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A woman once dubbed the “Black Widow of Las Vegas” has had her 2001 murder conviction overturned.
Margaret Rudin, 78, was sentenced to two life sentences with the possibility of parole for the 1994 murder of her millionaire husband, Ron Rudin, according to ABC Las Vegas affiliate KTNV. Rudin was released from prison in January 2020 after serving 20 years of her sentence at the Florence McClure Correctional Center in Las Vegas, per NBC affiliate KSNV.
On Sunday, district court judges in Nevada ruled that Rudin’s first-degree murder conviction be vacated on the grounds of ineffective counsel. The decision also frees Rudin from any parole obligations, according to CBS Las Vegas affiliate KLAS-TV.
Rudin’s attorney, M. Greg Mullanax, told KLAS that the attorney who’d represented Rudin during her 2001 trial, the late Michael Amador, was “objectively unreasonable.”
“For example, not interviewing witnesses, not knowing all the facts,” said Mullanax. “He gave a rambling opening statement that really didn’t pertain to her cause. He talked a lot about himself.”
Judges with the Nevada Supreme Court agreed, as noted in the 68-page ruling.
“Rudin also made a compelling showing that there is a reasonable probability that, but for Amador’s unprofessional errors, her trial would have been different,” a judge wrote.
The judge added that “it was obvious that the defense was not prepared to try the case” and that there was a “clear conflict of interest” between Amador and Rudin.
According to KTNV, the court ruled that Amador acted out of his own self-interests and “lied to the court because he had book and movie contracts regarding the Rudin case."
Prosecutors at the time of her arrest said that Rudin shot her husband in the head as he slept in their Las Vegas home, then burned his body and left him in the desert near Lake Mohave.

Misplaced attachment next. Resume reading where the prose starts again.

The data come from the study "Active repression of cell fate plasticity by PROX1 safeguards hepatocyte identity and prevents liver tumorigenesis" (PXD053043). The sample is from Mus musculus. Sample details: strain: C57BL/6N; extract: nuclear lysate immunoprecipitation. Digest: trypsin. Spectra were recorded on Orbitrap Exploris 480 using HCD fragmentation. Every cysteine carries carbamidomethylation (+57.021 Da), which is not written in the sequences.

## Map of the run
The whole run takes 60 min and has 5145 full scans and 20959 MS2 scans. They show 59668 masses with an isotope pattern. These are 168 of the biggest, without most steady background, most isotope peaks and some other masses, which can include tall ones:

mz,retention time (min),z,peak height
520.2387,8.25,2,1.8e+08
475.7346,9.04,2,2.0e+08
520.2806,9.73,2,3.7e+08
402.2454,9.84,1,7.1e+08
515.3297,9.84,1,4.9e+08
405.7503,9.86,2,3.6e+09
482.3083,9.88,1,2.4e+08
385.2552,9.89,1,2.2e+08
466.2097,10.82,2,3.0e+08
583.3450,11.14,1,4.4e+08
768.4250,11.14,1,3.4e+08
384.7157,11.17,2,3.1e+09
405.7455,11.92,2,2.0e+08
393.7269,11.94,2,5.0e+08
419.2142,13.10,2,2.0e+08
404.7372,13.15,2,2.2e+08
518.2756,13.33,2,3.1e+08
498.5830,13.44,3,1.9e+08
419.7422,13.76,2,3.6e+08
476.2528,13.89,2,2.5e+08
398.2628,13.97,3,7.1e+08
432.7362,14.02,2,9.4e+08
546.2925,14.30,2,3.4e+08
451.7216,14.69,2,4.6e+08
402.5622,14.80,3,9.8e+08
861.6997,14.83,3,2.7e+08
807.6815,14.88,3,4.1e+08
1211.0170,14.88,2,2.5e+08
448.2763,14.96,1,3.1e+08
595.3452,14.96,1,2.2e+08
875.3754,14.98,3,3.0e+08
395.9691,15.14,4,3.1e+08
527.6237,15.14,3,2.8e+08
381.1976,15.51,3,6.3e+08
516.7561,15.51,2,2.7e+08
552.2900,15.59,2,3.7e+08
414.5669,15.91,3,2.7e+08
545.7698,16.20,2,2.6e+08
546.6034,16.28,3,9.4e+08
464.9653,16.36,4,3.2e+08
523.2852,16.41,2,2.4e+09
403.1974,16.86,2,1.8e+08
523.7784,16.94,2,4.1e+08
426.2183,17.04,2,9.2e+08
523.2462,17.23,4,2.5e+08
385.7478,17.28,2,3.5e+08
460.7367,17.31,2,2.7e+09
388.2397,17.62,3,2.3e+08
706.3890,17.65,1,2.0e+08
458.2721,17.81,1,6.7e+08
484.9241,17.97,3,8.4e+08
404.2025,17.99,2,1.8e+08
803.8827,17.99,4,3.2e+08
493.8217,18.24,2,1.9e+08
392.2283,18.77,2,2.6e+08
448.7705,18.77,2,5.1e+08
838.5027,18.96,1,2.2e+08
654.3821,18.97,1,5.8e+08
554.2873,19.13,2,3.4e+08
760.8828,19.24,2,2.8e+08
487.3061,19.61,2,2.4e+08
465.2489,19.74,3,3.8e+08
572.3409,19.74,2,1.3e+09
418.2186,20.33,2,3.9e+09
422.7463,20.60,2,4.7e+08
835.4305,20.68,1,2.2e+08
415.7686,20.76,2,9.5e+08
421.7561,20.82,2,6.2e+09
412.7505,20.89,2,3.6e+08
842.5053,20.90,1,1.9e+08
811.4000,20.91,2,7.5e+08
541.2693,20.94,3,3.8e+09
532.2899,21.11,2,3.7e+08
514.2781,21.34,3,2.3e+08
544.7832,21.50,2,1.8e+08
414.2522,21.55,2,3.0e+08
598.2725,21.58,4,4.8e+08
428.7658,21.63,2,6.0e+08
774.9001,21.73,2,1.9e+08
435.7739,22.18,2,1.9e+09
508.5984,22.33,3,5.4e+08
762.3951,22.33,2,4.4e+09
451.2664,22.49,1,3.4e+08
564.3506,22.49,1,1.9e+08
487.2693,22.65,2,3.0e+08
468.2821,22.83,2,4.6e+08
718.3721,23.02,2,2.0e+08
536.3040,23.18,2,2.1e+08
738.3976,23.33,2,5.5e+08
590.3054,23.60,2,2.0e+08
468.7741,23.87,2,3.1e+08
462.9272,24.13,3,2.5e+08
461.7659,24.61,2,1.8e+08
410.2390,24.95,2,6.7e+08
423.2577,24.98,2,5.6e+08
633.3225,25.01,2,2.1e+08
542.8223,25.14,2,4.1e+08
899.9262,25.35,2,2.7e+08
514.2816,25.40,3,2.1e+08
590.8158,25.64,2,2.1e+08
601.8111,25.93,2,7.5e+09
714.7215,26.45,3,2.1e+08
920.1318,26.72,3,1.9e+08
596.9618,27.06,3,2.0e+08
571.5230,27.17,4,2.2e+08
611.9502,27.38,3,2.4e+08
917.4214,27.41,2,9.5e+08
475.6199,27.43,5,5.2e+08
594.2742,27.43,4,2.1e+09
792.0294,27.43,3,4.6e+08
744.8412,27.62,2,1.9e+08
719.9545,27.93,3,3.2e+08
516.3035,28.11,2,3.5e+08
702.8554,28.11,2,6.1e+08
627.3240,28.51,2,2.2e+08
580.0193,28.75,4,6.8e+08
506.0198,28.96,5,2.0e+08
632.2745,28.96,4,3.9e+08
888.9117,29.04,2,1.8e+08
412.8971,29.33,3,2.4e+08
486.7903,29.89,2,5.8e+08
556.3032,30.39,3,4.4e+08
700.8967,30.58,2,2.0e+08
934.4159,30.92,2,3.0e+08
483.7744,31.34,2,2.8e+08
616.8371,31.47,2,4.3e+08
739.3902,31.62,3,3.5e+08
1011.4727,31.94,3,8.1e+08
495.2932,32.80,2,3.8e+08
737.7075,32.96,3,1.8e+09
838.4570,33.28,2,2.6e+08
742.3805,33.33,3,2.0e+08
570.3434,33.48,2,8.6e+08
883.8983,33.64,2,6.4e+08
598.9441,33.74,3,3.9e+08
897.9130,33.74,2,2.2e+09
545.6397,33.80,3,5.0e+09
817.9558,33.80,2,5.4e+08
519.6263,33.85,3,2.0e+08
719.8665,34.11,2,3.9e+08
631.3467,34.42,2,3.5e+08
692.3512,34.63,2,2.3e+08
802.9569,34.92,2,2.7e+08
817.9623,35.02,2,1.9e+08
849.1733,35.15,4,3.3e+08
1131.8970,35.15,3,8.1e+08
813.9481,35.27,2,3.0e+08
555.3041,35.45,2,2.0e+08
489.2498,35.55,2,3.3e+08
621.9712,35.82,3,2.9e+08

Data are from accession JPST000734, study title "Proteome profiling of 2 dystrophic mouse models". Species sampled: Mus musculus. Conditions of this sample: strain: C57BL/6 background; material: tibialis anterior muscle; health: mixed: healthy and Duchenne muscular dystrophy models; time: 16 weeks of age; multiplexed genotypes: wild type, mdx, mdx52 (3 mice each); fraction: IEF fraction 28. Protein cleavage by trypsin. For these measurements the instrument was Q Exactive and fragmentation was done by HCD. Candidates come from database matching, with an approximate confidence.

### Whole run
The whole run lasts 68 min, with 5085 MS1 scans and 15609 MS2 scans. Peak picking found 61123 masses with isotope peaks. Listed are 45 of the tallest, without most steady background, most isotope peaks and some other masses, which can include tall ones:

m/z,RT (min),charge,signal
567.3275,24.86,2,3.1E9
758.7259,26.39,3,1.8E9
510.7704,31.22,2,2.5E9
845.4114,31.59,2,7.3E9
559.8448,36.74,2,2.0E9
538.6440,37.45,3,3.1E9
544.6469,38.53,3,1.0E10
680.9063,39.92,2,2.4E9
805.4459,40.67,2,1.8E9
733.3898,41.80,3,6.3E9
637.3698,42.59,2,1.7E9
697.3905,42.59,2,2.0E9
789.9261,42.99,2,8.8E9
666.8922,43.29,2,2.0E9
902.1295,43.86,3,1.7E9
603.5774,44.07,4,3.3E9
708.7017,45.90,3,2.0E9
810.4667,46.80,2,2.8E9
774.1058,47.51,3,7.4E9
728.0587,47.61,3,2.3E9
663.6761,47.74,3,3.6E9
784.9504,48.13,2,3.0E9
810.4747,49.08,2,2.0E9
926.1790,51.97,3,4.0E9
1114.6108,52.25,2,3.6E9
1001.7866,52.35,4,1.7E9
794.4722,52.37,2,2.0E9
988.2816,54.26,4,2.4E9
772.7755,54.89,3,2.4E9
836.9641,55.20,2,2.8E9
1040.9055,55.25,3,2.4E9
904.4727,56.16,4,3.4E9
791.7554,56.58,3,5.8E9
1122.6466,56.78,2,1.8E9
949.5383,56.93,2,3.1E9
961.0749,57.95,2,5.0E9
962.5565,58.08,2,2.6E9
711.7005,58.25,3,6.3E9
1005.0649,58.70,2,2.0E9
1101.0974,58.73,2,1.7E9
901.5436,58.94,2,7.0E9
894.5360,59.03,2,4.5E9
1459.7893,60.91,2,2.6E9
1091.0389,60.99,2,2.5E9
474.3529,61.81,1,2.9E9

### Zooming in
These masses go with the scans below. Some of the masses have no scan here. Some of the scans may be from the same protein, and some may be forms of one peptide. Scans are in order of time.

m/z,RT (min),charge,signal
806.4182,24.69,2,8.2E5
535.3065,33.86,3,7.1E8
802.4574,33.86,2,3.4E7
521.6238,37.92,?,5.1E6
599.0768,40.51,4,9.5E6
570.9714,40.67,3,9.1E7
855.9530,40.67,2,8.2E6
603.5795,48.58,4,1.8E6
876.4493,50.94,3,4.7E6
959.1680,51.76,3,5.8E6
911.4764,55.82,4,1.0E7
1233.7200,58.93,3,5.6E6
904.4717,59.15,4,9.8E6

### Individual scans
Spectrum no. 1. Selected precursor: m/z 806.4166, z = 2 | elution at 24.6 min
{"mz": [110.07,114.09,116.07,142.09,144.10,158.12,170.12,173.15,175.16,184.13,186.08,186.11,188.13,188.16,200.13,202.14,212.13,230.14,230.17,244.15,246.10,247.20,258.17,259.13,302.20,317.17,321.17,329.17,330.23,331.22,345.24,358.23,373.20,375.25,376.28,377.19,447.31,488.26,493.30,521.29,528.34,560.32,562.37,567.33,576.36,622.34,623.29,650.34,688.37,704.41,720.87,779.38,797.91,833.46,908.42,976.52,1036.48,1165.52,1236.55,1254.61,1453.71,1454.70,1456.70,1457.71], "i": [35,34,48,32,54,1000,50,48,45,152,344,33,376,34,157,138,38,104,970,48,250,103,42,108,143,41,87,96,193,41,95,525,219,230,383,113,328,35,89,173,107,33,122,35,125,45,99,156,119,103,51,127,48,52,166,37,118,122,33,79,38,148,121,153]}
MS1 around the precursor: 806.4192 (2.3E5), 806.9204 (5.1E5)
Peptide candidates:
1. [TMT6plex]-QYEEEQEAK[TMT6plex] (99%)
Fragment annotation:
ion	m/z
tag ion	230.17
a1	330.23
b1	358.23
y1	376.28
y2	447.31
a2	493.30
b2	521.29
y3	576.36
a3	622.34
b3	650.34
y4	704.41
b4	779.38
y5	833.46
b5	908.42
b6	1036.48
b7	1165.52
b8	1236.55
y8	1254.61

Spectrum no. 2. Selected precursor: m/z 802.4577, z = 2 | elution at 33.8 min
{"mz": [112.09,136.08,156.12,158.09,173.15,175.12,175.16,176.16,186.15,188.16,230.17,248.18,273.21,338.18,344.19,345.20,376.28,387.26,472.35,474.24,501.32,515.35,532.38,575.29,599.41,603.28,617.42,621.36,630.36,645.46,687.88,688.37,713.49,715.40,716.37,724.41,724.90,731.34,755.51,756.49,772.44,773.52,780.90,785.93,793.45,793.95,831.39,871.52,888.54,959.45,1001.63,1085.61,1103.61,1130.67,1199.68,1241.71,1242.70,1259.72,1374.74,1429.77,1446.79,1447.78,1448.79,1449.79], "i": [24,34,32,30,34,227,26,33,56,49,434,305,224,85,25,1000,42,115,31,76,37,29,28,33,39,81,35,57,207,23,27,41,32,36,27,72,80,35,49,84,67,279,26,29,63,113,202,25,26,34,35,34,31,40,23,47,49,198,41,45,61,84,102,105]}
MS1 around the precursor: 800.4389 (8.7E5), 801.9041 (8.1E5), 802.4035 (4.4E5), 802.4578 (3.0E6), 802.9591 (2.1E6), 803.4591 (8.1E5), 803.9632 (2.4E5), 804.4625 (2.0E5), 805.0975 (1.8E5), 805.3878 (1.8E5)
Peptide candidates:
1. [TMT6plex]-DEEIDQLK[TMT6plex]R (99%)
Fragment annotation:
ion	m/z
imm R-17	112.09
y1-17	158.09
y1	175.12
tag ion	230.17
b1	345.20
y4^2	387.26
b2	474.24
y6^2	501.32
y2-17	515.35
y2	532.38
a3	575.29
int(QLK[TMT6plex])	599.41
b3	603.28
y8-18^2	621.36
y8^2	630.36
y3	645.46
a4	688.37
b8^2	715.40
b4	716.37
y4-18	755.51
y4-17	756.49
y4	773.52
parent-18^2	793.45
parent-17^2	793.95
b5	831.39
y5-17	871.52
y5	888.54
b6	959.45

At the time of the murder, Ron Rudin — whose estimated net worth was somewhere between $8 million and $11 million — was helping his wife open an antique store, according to KLAS-TV.
In 1996, the murder weapon was found in Lake Mead, wrapped in grocery bags and equipped with a silencer.
Margaret Rudin was indicted in 1997 but then reportedly disguised herself and went on the run before assuming several identities, per KTNV. Two years later, she was captured in Massachusetts and extradited to face murder charges in Nevada.
Rudin garnered the “Black Widow” moniker after investigators painted her as a woman who killed for money.
Rudin has long maintained her innocence, going as far as to offer a reward for whoever is responsible for her husband’s murder, should she generate income from a potential book deal, according to the Las Vegas Review-Journal. She accused Las Vegas authorities of “testi-lying."
“It’s not easy to say that there were moments when I doubted, or there were moments I was angry, which I was at the time,” Margaret Rudin said following her prison release. “But most of the time, it was, ‘I’m going to get out of this. I’m going to get through this. I’m going to be proven innocent,’ and I never gave up that faith.”
Prosecutors with the Clark County District Attorney’s Office now have 30 days to file a motion to appeal the court’s ruling or opt for a new trial, according to KTNV. Should the state decide to recharge Rudin, jury selection would have to begin within the next four months.
“Margaret has served her complete sentence in prison, and the further prosecution of Margaret Rudin accomplishes nothing,” said Mullanax, per KSNV. “Margaret will be 79 years old in a couple of weeks and would like to live her remaining years in peace.”
Rudin was last known to be living with family members in Illinois, according to KTNV.
Requests to the district attorney’s office and Rudin’s attorney were not immediately returned to Oxygen.com.